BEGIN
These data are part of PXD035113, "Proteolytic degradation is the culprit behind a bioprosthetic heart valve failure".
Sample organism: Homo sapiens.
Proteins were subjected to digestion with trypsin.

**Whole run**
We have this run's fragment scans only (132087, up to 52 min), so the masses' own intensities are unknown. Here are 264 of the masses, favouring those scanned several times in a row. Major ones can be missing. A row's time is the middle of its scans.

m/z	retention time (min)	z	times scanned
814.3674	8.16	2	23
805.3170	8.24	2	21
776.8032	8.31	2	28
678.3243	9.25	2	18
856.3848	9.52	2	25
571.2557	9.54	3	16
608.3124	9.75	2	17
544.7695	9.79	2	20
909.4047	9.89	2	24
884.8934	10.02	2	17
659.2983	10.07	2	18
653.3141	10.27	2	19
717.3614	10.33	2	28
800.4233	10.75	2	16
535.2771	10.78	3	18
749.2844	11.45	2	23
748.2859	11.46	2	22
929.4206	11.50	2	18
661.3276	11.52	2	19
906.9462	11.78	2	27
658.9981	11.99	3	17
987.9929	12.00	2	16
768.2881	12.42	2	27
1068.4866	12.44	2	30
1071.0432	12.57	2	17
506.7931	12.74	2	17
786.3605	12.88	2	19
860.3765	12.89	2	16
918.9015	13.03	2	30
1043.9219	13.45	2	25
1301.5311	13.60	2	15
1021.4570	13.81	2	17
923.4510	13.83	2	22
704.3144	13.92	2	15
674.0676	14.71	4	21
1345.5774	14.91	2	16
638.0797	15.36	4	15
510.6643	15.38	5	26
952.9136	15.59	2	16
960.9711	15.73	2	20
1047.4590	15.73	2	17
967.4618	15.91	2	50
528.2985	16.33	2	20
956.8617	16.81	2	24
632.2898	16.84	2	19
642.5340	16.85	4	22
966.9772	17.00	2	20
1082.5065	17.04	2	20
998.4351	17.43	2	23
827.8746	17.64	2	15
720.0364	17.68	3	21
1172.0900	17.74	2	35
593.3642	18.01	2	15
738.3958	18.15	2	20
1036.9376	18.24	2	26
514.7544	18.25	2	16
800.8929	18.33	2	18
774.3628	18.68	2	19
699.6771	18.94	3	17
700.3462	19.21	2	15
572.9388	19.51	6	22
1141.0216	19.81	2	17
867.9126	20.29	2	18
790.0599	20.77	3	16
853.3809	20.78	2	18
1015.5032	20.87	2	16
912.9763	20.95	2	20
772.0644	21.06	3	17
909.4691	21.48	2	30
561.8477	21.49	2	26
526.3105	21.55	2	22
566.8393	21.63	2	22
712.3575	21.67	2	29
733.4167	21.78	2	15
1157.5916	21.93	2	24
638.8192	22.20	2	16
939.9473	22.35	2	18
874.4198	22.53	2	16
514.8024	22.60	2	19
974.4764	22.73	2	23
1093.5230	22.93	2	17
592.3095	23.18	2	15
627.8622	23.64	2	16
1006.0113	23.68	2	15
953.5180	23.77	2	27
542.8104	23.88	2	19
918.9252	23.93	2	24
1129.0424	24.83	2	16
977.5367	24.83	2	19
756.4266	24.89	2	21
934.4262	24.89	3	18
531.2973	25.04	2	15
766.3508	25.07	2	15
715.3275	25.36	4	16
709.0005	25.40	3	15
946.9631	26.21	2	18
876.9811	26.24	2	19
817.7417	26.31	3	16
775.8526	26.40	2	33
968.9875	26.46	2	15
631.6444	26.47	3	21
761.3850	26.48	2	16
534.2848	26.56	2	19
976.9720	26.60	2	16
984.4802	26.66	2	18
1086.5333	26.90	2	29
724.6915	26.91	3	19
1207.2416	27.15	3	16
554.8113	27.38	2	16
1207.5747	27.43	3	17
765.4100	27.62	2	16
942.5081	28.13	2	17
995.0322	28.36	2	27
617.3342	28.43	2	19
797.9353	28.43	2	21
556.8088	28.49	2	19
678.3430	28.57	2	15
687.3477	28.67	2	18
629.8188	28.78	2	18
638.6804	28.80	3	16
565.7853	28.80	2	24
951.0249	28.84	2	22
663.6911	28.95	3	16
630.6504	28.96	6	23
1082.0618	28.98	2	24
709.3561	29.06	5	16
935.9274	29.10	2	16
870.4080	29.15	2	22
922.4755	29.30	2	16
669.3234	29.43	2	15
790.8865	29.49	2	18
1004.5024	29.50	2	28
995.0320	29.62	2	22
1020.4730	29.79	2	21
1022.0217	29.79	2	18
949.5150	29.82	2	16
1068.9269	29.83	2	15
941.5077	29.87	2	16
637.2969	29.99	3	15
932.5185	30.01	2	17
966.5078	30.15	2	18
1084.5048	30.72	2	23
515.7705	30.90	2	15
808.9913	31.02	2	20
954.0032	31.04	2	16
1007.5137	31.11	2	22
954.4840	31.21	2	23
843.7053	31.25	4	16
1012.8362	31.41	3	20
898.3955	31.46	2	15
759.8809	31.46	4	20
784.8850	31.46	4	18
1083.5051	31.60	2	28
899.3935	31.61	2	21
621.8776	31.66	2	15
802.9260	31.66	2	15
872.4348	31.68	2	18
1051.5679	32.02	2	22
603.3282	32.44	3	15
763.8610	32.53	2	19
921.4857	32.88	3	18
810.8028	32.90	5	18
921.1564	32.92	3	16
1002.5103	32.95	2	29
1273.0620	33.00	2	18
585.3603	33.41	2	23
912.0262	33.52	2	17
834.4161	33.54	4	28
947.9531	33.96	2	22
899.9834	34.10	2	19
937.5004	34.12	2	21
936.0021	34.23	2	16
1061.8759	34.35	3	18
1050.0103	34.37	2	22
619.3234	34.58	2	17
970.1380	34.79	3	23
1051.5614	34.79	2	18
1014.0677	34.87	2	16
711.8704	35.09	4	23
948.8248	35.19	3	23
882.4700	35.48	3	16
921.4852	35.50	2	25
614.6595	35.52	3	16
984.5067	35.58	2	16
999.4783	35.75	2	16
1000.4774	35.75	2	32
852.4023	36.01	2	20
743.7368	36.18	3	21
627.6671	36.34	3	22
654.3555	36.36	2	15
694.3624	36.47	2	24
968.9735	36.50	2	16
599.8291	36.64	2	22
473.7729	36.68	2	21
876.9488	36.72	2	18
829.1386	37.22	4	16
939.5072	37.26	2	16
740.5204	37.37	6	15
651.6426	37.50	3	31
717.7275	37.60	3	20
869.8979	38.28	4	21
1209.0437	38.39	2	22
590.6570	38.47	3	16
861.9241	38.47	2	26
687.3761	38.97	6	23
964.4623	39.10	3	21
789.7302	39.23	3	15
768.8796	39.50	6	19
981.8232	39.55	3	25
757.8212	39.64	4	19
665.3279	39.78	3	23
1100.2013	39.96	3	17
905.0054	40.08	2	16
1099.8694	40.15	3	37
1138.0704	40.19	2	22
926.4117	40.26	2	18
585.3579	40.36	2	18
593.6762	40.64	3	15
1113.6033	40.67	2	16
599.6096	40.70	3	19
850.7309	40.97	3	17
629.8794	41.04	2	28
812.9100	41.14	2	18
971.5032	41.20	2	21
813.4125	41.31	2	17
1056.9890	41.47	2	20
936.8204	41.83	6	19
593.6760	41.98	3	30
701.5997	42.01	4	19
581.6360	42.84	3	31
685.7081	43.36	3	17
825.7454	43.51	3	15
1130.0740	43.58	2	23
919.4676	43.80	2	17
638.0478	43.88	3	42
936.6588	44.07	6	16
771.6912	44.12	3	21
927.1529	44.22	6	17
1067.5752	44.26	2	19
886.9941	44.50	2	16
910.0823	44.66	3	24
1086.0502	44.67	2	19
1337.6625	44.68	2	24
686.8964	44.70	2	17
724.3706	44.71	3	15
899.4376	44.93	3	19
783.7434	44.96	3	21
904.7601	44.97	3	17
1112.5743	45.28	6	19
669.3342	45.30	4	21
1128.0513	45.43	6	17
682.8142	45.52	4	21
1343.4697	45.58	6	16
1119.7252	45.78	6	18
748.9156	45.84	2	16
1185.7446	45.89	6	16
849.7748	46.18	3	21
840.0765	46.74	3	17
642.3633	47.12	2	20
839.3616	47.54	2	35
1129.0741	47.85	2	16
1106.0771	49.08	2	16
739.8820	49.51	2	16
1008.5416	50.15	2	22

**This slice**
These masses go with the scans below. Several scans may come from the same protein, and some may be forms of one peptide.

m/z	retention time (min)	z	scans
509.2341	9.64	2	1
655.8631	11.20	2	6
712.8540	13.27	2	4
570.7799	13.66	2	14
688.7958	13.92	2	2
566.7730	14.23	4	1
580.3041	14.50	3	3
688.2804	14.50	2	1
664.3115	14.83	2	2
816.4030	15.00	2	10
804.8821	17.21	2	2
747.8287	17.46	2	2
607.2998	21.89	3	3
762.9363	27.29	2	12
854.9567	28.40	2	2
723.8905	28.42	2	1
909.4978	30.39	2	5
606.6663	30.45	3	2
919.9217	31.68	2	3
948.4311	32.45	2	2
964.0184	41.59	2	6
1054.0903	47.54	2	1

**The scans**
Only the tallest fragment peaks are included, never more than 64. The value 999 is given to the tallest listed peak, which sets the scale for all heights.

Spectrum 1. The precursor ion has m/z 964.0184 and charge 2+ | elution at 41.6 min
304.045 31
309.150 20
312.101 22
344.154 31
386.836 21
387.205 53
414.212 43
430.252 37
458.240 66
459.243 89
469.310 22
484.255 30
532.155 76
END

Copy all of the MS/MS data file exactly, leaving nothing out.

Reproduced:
These data are part of PXD035113, "Proteolytic degradation is the culprit behind a bioprosthetic heart valve failure".
Sample organism: Homo sapiens.
Proteins were subjected to digestion with trypsin.

**Whole run**
We have this run's fragment scans only (132087, up to 52 min), so the masses' own intensities are unknown. Here are 264 of the masses, favouring those scanned several times in a row. Major ones can be missing. A row's time is the middle of its scans.

m/z	retention time (min)	z	times scanned
814.3674	8.16	2	23
805.3170	8.24	2	21
776.8032	8.31	2	28
678.3243	9.25	2	18
856.3848	9.52	2	25
571.2557	9.54	3	16
608.3124	9.75	2	17
544.7695	9.79	2	20
909.4047	9.89	2	24
884.8934	10.02	2	17
659.2983	10.07	2	18
653.3141	10.27	2	19
717.3614	10.33	2	28
800.4233	10.75	2	16
535.2771	10.78	3	18
749.2844	11.45	2	23
748.2859	11.46	2	22
929.4206	11.50	2	18
661.3276	11.52	2	19
906.9462	11.78	2	27
658.9981	11.99	3	17
987.9929	12.00	2	16
768.2881	12.42	2	27
1068.4866	12.44	2	30
1071.0432	12.57	2	17
506.7931	12.74	2	17
786.3605	12.88	2	19
860.3765	12.89	2	16
918.9015	13.03	2	30
1043.9219	13.45	2	25
1301.5311	13.60	2	15
1021.4570	13.81	2	17
923.4510	13.83	2	22
704.3144	13.92	2	15
674.0676	14.71	4	21
1345.5774	14.91	2	16
638.0797	15.36	4	15
510.6643	15.38	5	26
952.9136	15.59	2	16
960.9711	15.73	2	20
1047.4590	15.73	2	17
967.4618	15.91	2	50
528.2985	16.33	2	20
956.8617	16.81	2	24
632.2898	16.84	2	19
642.5340	16.85	4	22
966.9772	17.00	2	20
1082.5065	17.04	2	20
998.4351	17.43	2	23
827.8746	17.64	2	15
720.0364	17.68	3	21
1172.0900	17.74	2	35
593.3642	18.01	2	15
738.3958	18.15	2	20
1036.9376	18.24	2	26
514.7544	18.25	2	16
800.8929	18.33	2	18
774.3628	18.68	2	19
699.6771	18.94	3	17
700.3462	19.21	2	15
572.9388	19.51	6	22
1141.0216	19.81	2	17
867.9126	20.29	2	18
790.0599	20.77	3	16
853.3809	20.78	2	18
1015.5032	20.87	2	16
912.9763	20.95	2	20
772.0644	21.06	3	17
909.4691	21.48	2	30
561.8477	21.49	2	26
526.3105	21.55	2	22
566.8393	21.63	2	22
712.3575	21.67	2	29
733.4167	21.78	2	15
1157.5916	21.93	2	24
638.8192	22.20	2	16
939.9473	22.35	2	18
874.4198	22.53	2	16
514.8024	22.60	2	19
974.4764	22.73	2	23
1093.5230	22.93	2	17
592.3095	23.18	2	15
627.8622	23.64	2	16
1006.0113	23.68	2	15
953.5180	23.77	2	27
542.8104	23.88	2	19
918.9252	23.93	2	24
1129.0424	24.83	2	16
977.5367	24.83	2	19
756.4266	24.89	2	21
934.4262	24.89	3	18
531.2973	25.04	2	15
766.3508	25.07	2	15
715.3275	25.36	4	16
709.0005	25.40	3	15
946.9631	26.21	2	18
876.9811	26.24	2	19
817.7417	26.31	3	16
775.8526	26.40	2	33
968.9875	26.46	2	15
631.6444	26.47	3	21
761.3850	26.48	2	16
534.2848	26.56	2	19
976.9720	26.60	2	16
984.4802	26.66	2	18
1086.5333	26.90	2	29
724.6915	26.91	3	19
1207.2416	27.15	3	16
554.8113	27.38	2	16
1207.5747	27.43	3	17
765.4100	27.62	2	16
942.5081	28.13	2	17
995.0322	28.36	2	27
617.3342	28.43	2	19
797.9353	28.43	2	21
556.8088	28.49	2	19
678.3430	28.57	2	15
687.3477	28.67	2	18
629.8188	28.78	2	18
638.6804	28.80	3	16
565.7853	28.80	2	24
951.0249	28.84	2	22
663.6911	28.95	3	16
630.6504	28.96	6	23
1082.0618	28.98	2	24
709.3561	29.06	5	16
935.9274	29.10	2	16
870.4080	29.15	2	22
922.4755	29.30	2	16
669.3234	29.43	2	15
790.8865	29.49	2	18
1004.5024	29.50	2	28
995.0320	29.62	2	22
1020.4730	29.79	2	21
1022.0217	29.79	2	18
949.5150	29.82	2	16
1068.9269	29.83	2	15
941.5077	29.87	2	16
637.2969	29.99	3	15
932.5185	30.01	2	17
966.5078	30.15	2	18
1084.5048	30.72	2	23
515.7705	30.90	2	15
808.9913	31.02	2	20
954.0032	31.04	2	16
1007.5137	31.11	2	22
954.4840	31.21	2	23
843.7053	31.25	4	16
1012.8362	31.41	3	20
898.3955	31.46	2	15
759.8809	31.46	4	20
784.8850	31.46	4	18
1083.5051	31.60	2	28
899.3935	31.61	2	21
621.8776	31.66	2	15
802.9260	31.66	2	15
872.4348	31.68	2	18
1051.5679	32.02	2	22
603.3282	32.44	3	15
763.8610	32.53	2	19
921.4857	32.88	3	18
810.8028	32.90	5	18
921.1564	32.92	3	16
1002.5103	32.95	2	29
1273.0620	33.00	2	18
585.3603	33.41	2	23
912.0262	33.52	2	17
834.4161	33.54	4	28
947.9531	33.96	2	22
899.9834	34.10	2	19
937.5004	34.12	2	21
936.0021	34.23	2	16
1061.8759	34.35	3	18
1050.0103	34.37	2	22
619.3234	34.58	2	17
970.1380	34.79	3	23
1051.5614	34.79	2	18
1014.0677	34.87	2	16
711.8704	35.09	4	23
948.8248	35.19	3	23
882.4700	35.48	3	16
921.4852	35.50	2	25
614.6595	35.52	3	16
984.5067	35.58	2	16
999.4783	35.75	2	16
1000.4774	35.75	2	32
852.4023	36.01	2	20
743.7368	36.18	3	21
627.6671	36.34	3	22
654.3555	36.36	2	15
694.3624	36.47	2	24
968.9735	36.50	2	16
599.8291	36.64	2	22
473.7729	36.68	2	21
876.9488	36.72	2	18
829.1386	37.22	4	16
939.5072	37.26	2	16
740.5204	37.37	6	15
651.6426	37.50	3	31
717.7275	37.60	3	20
869.8979	38.28	4	21
1209.0437	38.39	2	22
590.6570	38.47	3	16
861.9241	38.47	2	26
687.3761	38.97	6	23
964.4623	39.10	3	21
789.7302	39.23	3	15
768.8796	39.50	6	19
981.8232	39.55	3	25
757.8212	39.64	4	19
665.3279	39.78	3	23
1100.2013	39.96	3	17
905.0054	40.08	2	16
1099.8694	40.15	3	37
1138.0704	40.19	2	22
926.4117	40.26	2	18
585.3579	40.36	2	18
593.6762	40.64	3	15
1113.6033	40.67	2	16
599.6096	40.70	3	19
850.7309	40.97	3	17
629.8794	41.04	2	28
812.9100	41.14	2	18
971.5032	41.20	2	21
813.4125	41.31	2	17
1056.9890	41.47	2	20
936.8204	41.83	6	19
593.6760	41.98	3	30
701.5997	42.01	4	19
581.6360	42.84	3	31
685.7081	43.36	3	17
825.7454	43.51	3	15
1130.0740	43.58	2	23
919.4676	43.80	2	17
638.0478	43.88	3	42
936.6588	44.07	6	16
771.6912	44.12	3	21
927.1529	44.22	6	17
1067.5752	44.26	2	19
886.9941	44.50	2	16
910.0823	44.66	3	24
1086.0502	44.67	2	19
1337.6625	44.68	2	24
686.8964	44.70	2	17
724.3706	44.71	3	15
899.4376	44.93	3	19
783.7434	44.96	3	21
904.7601	44.97	3	17
1112.5743	45.28	6	19
669.3342	45.30	4	21
1128.0513	45.43	6	17
682.8142	45.52	4	21
1343.4697	45.58	6	16
1119.7252	45.78	6	18
748.9156	45.84	2	16
1185.7446	45.89	6	16
849.7748	46.18	3	21
840.0765	46.74	3	17
642.3633	47.12	2	20
839.3616	47.54	2	35
1129.0741	47.85	2	16
1106.0771	49.08	2	16
739.8820	49.51	2	16
1008.5416	50.15	2	22

**This slice**
These masses go with the scans below. Several scans may come from the same protein, and some may be forms of one peptide.

m/z	retention time (min)	z	scans
509.2341	9.64	2	1
655.8631	11.20	2	6
712.8540	13.27	2	4
570.7799	13.66	2	14
688.7958	13.92	2	2
566.7730	14.23	4	1
580.3041	14.50	3	3
688.2804	14.50	2	1
664.3115	14.83	2	2
816.4030	15.00	2	10
804.8821	17.21	2	2
747.8287	17.46	2	2
607.2998	21.89	3	3
762.9363	27.29	2	12
854.9567	28.40	2	2
723.8905	28.42	2	1
909.4978	30.39	2	5
606.6663	30.45	3	2
919.9217	31.68	2	3
948.4311	32.45	2	2
964.0184	41.59	2	6
1054.0903	47.54	2	1

**The scans**
Only the tallest fragment peaks are included, never more than 64. The value 999 is given to the tallest listed peak, which sets the scale for all heights.

Spectrum 1. The precursor ion has m/z 964.0184 and charge 2+ | elution at 41.6 min
304.045 31
309.150 20
312.101 22
344.154 31
386.836 21
387.205 53
414.212 43
430.252 37
458.240 66
459.243 89
469.310 22
484.255 30
532.155 76